3D simulation introduces processes without operational constraints
Changing warehouse processes and testing new approaches in retail is usually time-consuming and costly. Therefore, an effective solution is using 3D simulations, allowing everything to be tested quickly in a virtual environment without without any constraints on the real operation.
Nowadays, distribution centres and warehouses suffer from high staff fluctuations. Therefore, retailers are seeking ways to improve productivity and, at the same time, make it easier for employees to enter a new environment. However, there are many ways to approach process simplification, from incorporating voice picking to conveyors to robots. And that makes choosing the optimal solution all the more challenging. 3D simulations can help a logistician make a similar decision without having to stop part of the warehouse for a week.
With the help of modelling software, the retailer essentially gains a digital twin of the existing warehouse or part thereof, a demonstration of a certain process, or a preview of future premises and processes. They can then experiment there based on the parameters set and see which solution would have the best impact on productivity, see the synchronisation with other processes and any weak points. Thus, different scenarios can be tested, such as how different numbers of warehouse personnel can handle picking goods in otherwise long shifts. The system then processes all combinations and evaluates the best one.
From production to healthcare
The main benefit of 3D simulations is the fact that they reduce the time and costs associated with testing changes in a real environment. When introducing new processes or entire warehouses, the logistics engineer can set up and test everything and only go live when the optimal option is selected.
Major applications of the system is in logistics, in the simulation of material movement, in production, for the analysis of different scenarios, workload distribution, or in customer areas of shops and call centres. It can also make a similar contribution in infrastructure, where parking layouts are solved, and passenger flows at airports or station terminals are simulated. Likewise, in healthcare, for example, it can be used to manage crisis scenarios involving the personnel flow so that employees don’t meet so much during their shifts. Thus, a possible quarantine will affect as few people as possible.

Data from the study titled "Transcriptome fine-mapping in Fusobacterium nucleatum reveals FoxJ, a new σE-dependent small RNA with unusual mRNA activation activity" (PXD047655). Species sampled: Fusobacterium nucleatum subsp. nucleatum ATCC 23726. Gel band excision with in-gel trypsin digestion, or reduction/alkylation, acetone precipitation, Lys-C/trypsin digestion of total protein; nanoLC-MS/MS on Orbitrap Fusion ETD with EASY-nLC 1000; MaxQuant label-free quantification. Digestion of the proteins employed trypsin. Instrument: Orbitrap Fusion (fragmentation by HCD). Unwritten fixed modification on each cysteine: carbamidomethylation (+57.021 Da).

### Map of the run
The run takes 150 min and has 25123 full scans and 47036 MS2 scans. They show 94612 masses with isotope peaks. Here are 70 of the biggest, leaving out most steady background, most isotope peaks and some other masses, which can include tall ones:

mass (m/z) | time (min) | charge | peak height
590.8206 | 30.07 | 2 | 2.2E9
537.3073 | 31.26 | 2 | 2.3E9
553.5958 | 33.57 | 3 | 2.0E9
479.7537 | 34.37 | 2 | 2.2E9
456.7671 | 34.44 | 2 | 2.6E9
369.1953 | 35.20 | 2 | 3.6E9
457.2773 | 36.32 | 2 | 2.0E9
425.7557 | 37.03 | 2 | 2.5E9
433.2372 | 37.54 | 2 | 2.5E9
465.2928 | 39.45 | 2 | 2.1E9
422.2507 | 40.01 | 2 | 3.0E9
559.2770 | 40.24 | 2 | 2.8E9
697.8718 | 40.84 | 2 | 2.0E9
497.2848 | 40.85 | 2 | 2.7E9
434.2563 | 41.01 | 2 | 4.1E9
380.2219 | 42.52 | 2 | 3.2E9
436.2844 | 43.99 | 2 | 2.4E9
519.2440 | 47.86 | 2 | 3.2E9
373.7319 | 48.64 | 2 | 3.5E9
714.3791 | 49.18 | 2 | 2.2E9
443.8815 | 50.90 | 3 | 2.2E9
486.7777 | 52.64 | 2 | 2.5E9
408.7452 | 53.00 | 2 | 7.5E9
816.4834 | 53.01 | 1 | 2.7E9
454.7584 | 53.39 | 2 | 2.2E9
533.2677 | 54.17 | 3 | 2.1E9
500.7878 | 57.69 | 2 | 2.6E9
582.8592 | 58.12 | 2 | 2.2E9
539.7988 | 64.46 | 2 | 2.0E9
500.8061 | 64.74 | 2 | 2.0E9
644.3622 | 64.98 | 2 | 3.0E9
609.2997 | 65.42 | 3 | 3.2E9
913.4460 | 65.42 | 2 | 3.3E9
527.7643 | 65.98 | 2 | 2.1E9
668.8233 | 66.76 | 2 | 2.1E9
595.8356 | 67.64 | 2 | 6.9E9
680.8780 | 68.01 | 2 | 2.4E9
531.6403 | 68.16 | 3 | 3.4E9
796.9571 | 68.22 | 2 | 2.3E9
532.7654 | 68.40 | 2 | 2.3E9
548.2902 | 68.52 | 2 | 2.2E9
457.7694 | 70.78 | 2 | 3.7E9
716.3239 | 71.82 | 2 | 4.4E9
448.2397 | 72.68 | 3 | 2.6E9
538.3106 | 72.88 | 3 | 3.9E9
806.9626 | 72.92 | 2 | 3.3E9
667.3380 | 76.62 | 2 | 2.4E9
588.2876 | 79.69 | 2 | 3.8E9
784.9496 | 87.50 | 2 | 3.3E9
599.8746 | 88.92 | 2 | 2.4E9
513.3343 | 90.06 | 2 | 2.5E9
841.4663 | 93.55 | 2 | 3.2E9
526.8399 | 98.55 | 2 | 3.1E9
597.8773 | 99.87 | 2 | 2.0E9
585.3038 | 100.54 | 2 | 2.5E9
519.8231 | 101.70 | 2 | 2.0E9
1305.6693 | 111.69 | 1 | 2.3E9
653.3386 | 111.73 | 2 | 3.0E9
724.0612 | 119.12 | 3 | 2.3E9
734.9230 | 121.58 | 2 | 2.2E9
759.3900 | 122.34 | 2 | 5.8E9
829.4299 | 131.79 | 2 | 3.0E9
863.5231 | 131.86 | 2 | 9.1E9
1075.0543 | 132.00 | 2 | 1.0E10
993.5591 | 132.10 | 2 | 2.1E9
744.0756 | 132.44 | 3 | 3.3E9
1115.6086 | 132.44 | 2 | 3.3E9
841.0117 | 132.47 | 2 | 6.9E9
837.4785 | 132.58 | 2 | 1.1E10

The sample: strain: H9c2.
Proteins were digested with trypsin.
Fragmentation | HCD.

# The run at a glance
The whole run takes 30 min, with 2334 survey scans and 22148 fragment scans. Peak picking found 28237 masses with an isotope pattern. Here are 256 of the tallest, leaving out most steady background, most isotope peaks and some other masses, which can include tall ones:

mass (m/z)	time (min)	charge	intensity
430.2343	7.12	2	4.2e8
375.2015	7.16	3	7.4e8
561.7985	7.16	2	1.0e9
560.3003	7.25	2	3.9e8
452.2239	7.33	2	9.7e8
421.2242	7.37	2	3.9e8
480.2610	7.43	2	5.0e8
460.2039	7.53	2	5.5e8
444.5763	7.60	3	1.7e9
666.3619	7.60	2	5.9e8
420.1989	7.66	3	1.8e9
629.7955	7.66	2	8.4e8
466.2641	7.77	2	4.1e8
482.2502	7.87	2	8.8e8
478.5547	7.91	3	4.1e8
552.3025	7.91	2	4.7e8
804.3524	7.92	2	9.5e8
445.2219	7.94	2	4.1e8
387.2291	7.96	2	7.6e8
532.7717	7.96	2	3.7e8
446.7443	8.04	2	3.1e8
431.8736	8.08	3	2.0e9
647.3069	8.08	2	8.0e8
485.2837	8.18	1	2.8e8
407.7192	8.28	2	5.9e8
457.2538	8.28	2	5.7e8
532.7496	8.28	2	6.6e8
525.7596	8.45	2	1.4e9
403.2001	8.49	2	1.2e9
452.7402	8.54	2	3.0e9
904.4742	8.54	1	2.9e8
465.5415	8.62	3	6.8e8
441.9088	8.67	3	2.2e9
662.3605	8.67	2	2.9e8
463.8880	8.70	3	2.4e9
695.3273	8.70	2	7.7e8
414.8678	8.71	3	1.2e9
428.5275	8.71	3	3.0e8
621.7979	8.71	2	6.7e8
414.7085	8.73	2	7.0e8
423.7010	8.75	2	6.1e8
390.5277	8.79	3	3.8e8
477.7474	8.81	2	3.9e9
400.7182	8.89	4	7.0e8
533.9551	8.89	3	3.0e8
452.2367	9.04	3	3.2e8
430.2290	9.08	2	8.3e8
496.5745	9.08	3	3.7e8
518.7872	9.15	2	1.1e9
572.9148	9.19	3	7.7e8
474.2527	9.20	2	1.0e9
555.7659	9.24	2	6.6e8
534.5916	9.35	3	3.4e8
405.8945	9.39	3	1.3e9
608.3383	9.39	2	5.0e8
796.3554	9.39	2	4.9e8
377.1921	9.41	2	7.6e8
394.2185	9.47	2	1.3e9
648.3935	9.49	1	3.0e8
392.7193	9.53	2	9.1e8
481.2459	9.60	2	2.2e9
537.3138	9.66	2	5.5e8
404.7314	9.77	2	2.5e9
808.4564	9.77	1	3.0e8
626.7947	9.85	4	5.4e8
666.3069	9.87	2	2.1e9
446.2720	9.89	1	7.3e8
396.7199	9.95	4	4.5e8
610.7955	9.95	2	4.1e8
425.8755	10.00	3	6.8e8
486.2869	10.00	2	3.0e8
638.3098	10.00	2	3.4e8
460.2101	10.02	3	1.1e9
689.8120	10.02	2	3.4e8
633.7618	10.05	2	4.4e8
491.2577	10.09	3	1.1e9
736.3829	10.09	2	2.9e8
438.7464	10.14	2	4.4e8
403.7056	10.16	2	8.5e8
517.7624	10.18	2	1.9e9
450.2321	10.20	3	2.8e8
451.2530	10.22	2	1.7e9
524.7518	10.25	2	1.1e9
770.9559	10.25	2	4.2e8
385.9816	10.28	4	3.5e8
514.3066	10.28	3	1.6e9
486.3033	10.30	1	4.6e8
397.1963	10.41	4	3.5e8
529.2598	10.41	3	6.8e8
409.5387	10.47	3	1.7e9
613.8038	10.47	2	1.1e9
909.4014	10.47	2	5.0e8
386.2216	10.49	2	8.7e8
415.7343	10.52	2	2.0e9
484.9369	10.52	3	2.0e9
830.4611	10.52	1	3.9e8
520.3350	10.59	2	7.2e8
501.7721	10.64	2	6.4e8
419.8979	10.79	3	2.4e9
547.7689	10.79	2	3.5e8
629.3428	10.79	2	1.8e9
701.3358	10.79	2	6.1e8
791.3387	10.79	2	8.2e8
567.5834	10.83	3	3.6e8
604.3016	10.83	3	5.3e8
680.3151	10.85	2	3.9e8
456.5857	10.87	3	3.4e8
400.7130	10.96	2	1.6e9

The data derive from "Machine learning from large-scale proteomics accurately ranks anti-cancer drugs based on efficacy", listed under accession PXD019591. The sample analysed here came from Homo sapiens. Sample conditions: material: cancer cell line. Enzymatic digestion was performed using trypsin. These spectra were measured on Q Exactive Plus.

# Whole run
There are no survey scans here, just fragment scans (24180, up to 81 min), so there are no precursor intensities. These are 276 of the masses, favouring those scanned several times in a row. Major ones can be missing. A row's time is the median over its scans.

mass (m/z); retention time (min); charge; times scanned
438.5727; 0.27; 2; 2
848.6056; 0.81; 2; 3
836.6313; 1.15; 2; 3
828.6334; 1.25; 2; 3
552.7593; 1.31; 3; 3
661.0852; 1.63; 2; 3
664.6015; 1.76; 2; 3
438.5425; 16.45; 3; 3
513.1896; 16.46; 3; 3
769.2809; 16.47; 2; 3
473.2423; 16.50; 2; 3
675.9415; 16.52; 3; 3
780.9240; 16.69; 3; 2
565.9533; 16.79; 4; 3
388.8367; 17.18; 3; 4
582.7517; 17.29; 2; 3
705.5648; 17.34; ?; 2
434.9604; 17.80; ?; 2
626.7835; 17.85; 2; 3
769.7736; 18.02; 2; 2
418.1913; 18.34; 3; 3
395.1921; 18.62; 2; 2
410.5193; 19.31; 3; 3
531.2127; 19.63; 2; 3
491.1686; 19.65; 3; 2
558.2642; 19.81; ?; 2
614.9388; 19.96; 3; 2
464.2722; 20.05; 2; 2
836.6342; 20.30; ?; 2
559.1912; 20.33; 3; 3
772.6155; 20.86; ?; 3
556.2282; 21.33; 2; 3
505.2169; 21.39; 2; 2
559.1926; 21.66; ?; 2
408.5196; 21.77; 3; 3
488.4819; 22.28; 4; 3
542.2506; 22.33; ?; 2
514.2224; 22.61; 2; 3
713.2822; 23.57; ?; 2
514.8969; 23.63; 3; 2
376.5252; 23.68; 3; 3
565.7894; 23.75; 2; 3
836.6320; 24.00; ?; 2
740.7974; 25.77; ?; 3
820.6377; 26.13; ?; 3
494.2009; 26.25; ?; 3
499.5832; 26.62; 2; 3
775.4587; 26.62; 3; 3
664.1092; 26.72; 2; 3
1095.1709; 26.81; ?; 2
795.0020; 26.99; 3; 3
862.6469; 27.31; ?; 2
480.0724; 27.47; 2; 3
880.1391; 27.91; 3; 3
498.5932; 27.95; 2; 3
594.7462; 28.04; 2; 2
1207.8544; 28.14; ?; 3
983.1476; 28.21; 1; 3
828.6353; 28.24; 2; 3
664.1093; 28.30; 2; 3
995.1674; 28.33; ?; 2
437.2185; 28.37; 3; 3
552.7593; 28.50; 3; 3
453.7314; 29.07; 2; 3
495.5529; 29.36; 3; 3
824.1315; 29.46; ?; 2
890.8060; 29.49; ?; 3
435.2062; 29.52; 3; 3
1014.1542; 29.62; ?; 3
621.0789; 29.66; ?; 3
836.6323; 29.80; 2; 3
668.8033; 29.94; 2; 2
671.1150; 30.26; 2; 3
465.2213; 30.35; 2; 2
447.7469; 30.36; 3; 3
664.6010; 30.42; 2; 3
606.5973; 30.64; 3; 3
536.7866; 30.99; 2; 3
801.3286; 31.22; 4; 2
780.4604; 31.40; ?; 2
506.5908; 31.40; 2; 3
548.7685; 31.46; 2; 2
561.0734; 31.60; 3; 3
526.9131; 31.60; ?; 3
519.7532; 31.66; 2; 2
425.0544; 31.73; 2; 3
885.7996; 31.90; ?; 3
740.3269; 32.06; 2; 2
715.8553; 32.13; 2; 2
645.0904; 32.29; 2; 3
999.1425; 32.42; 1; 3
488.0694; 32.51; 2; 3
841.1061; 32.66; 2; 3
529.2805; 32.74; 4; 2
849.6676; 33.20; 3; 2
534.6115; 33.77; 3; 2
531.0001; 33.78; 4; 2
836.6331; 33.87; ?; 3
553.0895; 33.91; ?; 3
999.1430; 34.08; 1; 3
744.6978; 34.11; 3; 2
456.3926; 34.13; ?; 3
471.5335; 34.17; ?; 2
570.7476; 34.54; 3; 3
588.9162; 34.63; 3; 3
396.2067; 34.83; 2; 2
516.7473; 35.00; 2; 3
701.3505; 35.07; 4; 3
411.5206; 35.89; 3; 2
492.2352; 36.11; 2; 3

The main benefits of 3D simulations
- Simulations of current and future processes and spaces in a virtual environment,
- Immediate comparison of changes and different scenarios (operator time, machine layout, etc.),
- Considerable time and cost savings compared to real-life testing,
- Adding 3D drawings in various formats, including Autocad,
- Simulating situations for limited human contact, whether warehouse operators or end customers on the shop floor (e. g., when people have to maintain two-meter spacing),
- Over 20 years on the market, proven and continuously innovated solutions.
Models are variable, and you need no license to use them. In addition, data can be uploaded from excel spreadsheets or parameters can be changed as agreed. Moreover, any non-standard elements can be programmed into the software.
Correct data is essential
It is important to have all the necessary data from the beginning for the model to work properly – trolley speed and capacity, number of workers, space layout, machine capacity and productivity, etc. Each model requires a different amount of data,so it’s all about defining the objective. As part of the output, the 3D simulation then offers detailed analyses, graphs, tables and statistics that make it easy to choose what innovations and processes are best for a given warehouse or space, or what still needs to be fine-tuned.
3D simulations are a powerful and effective solution not only for the retail sector, helping to facilitate decision-making when introducing new processes and changes to maximise the use of all resources and achieve the highest efficiency. They significantly reduce the time and costs otherwise associated with testing changes in the real environment.